- Associated Press - Sunday, July 19, 2015

MUNCIE, Ind. (AP) - A 1,000-year-old Hindu idol on display at Ball State University’s art museum has come under question since the dealer of the artifact became the subject of a federal investigation.

A blogger who has helped identify many stolen idols says he believes that the small bronze statue depicting the marriage of deities Shiva and Parvati was taken from a temple in India.

Officials of Ball State’s David Owsley Museum of Art bought the artifact 10 years ago from New York City art dealer Subhash Kapoor, who’s accused of being one of the world’s most prolific art smugglers and temple raiders.

But there’s no proof the statue was stolen, museum director Robert La France told The Star Press (https://tspne.ws/1gznB7r ).

“In 2005, the museum purchased the statue of Shiva and Parvati in good faith from the art dealer Subhash Kapoor, who claimed full title to the work and provided documentation of its provenance (origin) since 1969,” La France said.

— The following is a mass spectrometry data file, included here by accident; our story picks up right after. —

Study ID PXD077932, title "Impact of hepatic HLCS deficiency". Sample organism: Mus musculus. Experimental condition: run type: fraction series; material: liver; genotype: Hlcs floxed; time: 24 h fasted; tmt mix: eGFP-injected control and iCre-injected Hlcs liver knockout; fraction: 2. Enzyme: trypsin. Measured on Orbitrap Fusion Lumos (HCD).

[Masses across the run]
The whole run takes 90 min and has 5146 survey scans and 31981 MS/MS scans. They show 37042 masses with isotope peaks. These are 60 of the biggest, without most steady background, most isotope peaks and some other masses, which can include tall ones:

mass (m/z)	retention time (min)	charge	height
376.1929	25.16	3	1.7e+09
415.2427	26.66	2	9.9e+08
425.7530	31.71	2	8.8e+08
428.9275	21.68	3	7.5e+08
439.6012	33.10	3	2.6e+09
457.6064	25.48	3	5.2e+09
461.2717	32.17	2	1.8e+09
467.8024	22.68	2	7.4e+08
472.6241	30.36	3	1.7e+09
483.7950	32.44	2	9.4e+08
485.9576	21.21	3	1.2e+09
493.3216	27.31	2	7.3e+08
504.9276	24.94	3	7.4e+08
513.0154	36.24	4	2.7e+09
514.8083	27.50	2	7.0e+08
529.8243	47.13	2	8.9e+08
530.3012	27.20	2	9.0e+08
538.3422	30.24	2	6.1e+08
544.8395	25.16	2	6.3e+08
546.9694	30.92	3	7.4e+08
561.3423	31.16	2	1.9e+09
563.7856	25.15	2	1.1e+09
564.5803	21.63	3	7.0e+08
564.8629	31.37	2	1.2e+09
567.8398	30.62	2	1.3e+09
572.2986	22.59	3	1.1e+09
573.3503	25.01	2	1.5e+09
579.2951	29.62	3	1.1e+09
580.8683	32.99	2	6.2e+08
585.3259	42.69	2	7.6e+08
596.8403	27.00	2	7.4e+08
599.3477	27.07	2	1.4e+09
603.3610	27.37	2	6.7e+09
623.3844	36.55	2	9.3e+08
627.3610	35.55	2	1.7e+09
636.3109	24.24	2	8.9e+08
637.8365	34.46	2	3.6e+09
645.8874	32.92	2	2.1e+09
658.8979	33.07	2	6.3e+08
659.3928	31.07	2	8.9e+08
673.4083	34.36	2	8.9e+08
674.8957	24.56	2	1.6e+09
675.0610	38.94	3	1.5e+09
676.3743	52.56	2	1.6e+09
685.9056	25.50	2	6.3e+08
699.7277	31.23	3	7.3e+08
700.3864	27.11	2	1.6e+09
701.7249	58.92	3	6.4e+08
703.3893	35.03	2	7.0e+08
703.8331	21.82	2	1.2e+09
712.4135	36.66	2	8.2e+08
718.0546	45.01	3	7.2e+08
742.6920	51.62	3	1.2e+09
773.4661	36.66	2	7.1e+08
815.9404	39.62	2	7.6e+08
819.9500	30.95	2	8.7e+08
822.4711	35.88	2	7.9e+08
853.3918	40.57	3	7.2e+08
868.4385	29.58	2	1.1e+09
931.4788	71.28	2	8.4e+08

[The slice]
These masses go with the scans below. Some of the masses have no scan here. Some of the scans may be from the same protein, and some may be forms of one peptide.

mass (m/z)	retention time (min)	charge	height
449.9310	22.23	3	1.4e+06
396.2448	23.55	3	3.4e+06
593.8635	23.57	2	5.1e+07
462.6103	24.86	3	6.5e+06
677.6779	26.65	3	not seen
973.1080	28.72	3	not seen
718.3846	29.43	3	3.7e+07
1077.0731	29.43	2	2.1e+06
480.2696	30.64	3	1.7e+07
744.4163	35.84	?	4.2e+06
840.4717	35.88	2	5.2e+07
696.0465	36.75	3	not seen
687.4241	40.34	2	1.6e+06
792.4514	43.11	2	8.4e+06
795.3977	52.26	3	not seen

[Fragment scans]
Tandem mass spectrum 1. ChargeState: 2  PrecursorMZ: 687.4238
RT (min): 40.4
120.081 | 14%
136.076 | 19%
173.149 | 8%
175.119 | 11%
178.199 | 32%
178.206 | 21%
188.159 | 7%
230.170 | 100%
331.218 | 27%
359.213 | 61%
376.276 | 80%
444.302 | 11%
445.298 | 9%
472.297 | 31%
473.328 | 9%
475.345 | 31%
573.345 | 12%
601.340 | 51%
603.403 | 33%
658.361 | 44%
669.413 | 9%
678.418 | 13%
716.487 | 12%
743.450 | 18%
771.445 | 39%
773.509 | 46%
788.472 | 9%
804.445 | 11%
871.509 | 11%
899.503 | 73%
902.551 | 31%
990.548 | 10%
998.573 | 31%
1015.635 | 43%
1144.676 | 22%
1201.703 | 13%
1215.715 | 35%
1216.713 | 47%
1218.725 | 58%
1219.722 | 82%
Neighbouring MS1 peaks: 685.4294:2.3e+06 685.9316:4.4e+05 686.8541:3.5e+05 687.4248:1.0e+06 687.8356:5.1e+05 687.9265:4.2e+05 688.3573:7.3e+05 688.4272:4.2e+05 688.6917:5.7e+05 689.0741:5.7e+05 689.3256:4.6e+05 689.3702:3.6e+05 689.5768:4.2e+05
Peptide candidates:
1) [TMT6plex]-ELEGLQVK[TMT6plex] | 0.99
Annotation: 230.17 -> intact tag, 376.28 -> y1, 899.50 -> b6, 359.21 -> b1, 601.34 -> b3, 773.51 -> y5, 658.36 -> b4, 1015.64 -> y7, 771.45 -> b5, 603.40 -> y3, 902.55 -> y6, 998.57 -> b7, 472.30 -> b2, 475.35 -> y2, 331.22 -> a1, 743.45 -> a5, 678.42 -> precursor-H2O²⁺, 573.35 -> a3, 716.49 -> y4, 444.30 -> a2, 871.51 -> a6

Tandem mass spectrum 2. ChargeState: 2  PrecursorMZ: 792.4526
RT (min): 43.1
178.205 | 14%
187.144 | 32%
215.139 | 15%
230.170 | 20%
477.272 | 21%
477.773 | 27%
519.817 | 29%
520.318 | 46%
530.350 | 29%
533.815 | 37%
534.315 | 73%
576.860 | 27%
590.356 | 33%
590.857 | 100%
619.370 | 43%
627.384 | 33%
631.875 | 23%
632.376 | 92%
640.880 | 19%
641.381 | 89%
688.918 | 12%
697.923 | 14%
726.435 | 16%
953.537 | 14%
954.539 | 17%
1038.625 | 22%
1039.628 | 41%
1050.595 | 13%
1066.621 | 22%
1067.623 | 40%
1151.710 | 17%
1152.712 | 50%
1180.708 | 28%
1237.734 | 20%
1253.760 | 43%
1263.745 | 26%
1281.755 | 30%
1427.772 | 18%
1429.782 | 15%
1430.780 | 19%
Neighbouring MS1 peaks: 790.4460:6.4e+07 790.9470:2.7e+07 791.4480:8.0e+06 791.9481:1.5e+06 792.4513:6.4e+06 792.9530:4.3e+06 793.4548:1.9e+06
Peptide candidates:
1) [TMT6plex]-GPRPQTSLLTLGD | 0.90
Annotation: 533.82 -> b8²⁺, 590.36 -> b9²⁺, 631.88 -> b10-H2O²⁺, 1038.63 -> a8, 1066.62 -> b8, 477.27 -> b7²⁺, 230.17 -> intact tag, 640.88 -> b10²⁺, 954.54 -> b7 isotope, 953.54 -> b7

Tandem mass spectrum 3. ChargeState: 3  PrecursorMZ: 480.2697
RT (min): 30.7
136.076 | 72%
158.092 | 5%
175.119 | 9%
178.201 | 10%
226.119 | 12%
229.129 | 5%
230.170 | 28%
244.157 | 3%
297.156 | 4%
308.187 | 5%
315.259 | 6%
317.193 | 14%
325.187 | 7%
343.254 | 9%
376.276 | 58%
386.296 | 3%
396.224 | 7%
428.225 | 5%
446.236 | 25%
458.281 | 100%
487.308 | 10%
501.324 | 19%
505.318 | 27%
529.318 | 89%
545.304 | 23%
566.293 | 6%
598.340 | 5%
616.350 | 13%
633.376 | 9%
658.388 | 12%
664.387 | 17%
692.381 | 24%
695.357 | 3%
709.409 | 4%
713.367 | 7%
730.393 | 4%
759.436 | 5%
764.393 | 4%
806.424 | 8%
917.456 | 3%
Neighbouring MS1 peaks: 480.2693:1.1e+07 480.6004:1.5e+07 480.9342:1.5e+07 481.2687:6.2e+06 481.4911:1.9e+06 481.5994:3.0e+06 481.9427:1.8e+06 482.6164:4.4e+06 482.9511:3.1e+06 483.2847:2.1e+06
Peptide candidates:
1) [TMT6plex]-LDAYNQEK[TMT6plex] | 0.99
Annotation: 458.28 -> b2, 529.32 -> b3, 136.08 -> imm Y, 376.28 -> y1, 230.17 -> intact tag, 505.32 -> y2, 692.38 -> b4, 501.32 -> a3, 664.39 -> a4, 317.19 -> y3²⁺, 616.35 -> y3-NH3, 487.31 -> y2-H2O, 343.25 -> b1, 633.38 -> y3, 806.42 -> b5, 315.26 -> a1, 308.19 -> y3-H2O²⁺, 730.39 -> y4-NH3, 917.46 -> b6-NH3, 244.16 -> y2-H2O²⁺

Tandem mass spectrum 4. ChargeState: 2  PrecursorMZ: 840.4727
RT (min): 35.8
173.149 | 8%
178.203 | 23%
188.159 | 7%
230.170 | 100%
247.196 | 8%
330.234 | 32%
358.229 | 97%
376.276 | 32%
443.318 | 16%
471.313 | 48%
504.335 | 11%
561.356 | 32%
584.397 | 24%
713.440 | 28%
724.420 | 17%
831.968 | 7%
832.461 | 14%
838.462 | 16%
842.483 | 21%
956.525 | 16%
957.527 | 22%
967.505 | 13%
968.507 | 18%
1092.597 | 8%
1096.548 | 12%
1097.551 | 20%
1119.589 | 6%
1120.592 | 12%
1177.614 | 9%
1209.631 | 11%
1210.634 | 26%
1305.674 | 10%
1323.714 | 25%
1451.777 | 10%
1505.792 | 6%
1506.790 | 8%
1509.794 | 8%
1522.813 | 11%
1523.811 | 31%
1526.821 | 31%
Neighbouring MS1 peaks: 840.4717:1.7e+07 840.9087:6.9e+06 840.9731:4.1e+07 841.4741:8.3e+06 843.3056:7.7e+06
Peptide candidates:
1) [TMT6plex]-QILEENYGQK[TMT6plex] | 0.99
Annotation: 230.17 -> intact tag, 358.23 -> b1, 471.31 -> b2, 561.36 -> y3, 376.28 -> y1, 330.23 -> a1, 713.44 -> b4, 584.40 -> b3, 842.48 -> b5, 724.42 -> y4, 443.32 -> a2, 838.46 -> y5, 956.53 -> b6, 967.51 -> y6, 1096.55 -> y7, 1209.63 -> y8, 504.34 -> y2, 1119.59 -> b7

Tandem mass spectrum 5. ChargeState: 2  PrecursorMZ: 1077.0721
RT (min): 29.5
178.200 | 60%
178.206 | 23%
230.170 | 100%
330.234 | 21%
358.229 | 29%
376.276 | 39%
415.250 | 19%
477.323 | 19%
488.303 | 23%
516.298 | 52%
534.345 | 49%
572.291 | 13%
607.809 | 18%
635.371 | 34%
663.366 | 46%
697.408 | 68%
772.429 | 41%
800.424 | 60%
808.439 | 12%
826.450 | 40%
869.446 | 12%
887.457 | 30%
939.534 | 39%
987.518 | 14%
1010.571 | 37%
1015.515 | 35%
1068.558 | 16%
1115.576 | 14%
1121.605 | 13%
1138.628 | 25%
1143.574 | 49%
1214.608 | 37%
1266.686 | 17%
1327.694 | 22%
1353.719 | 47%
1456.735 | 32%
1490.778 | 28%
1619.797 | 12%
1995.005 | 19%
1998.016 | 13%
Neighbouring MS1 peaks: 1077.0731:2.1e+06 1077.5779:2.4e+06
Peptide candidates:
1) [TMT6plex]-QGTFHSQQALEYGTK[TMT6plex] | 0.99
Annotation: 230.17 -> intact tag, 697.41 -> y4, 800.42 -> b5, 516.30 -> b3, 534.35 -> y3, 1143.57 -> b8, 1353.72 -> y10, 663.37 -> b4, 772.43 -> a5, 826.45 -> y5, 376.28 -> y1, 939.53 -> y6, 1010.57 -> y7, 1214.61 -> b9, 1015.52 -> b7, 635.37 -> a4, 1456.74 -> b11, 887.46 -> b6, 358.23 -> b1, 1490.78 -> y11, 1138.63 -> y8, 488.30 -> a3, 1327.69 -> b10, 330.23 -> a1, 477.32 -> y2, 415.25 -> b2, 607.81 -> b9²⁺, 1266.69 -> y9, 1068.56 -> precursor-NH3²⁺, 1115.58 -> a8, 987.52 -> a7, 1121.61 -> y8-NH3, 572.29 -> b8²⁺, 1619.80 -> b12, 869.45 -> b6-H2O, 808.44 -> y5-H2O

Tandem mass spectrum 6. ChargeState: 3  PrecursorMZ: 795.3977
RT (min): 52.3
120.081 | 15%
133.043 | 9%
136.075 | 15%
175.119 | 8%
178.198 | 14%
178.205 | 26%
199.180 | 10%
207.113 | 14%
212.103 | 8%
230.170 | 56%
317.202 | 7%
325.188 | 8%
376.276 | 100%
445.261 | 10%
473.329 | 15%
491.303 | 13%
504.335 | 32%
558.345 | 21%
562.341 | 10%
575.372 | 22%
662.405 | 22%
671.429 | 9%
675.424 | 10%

However, “it is likely that the provenance papers of this (Ball State) statue are fake, given Kapoor’s record,” art blogger Vijay Kumar wrote last week in the Indian English-language daily newspaper The Times of India.

“We will have to identify the temple it belongs to so we can make a claim on the statue,” he wrote.

After learning about Kumar’s report, La France said he wrote to the Consulate General of India in Chicago.

Many museums across the country, including The Metropolitan Museum of Art, the Art Institute of Chicago and the Asian Art Museum of San Francisco, are known to have held artwork obtained through Kapoor.

The Toledo Museum of Art and the Honolulu Museum of Art have returned pieces they purchased from the art dealer.

In 2011, Kapoor was arrested in Germany and extradited a year later to India, where he’s awaiting trial.

La France said he’s not aware of any other artwork that the Ball State museum bought from Kapoor.

Federal authorities haven’t yet contacted the Ball State museum, and the statue of Shiva and Parvati remains in its case in the South and Southeast Asia gallery.

“The subject is love and marriage, and I encourage people to come and see the work while it is on display in the gallery of the South Asian art during the investigation,” La France said.


Information from: The Star Press, https://www.thestarpress.com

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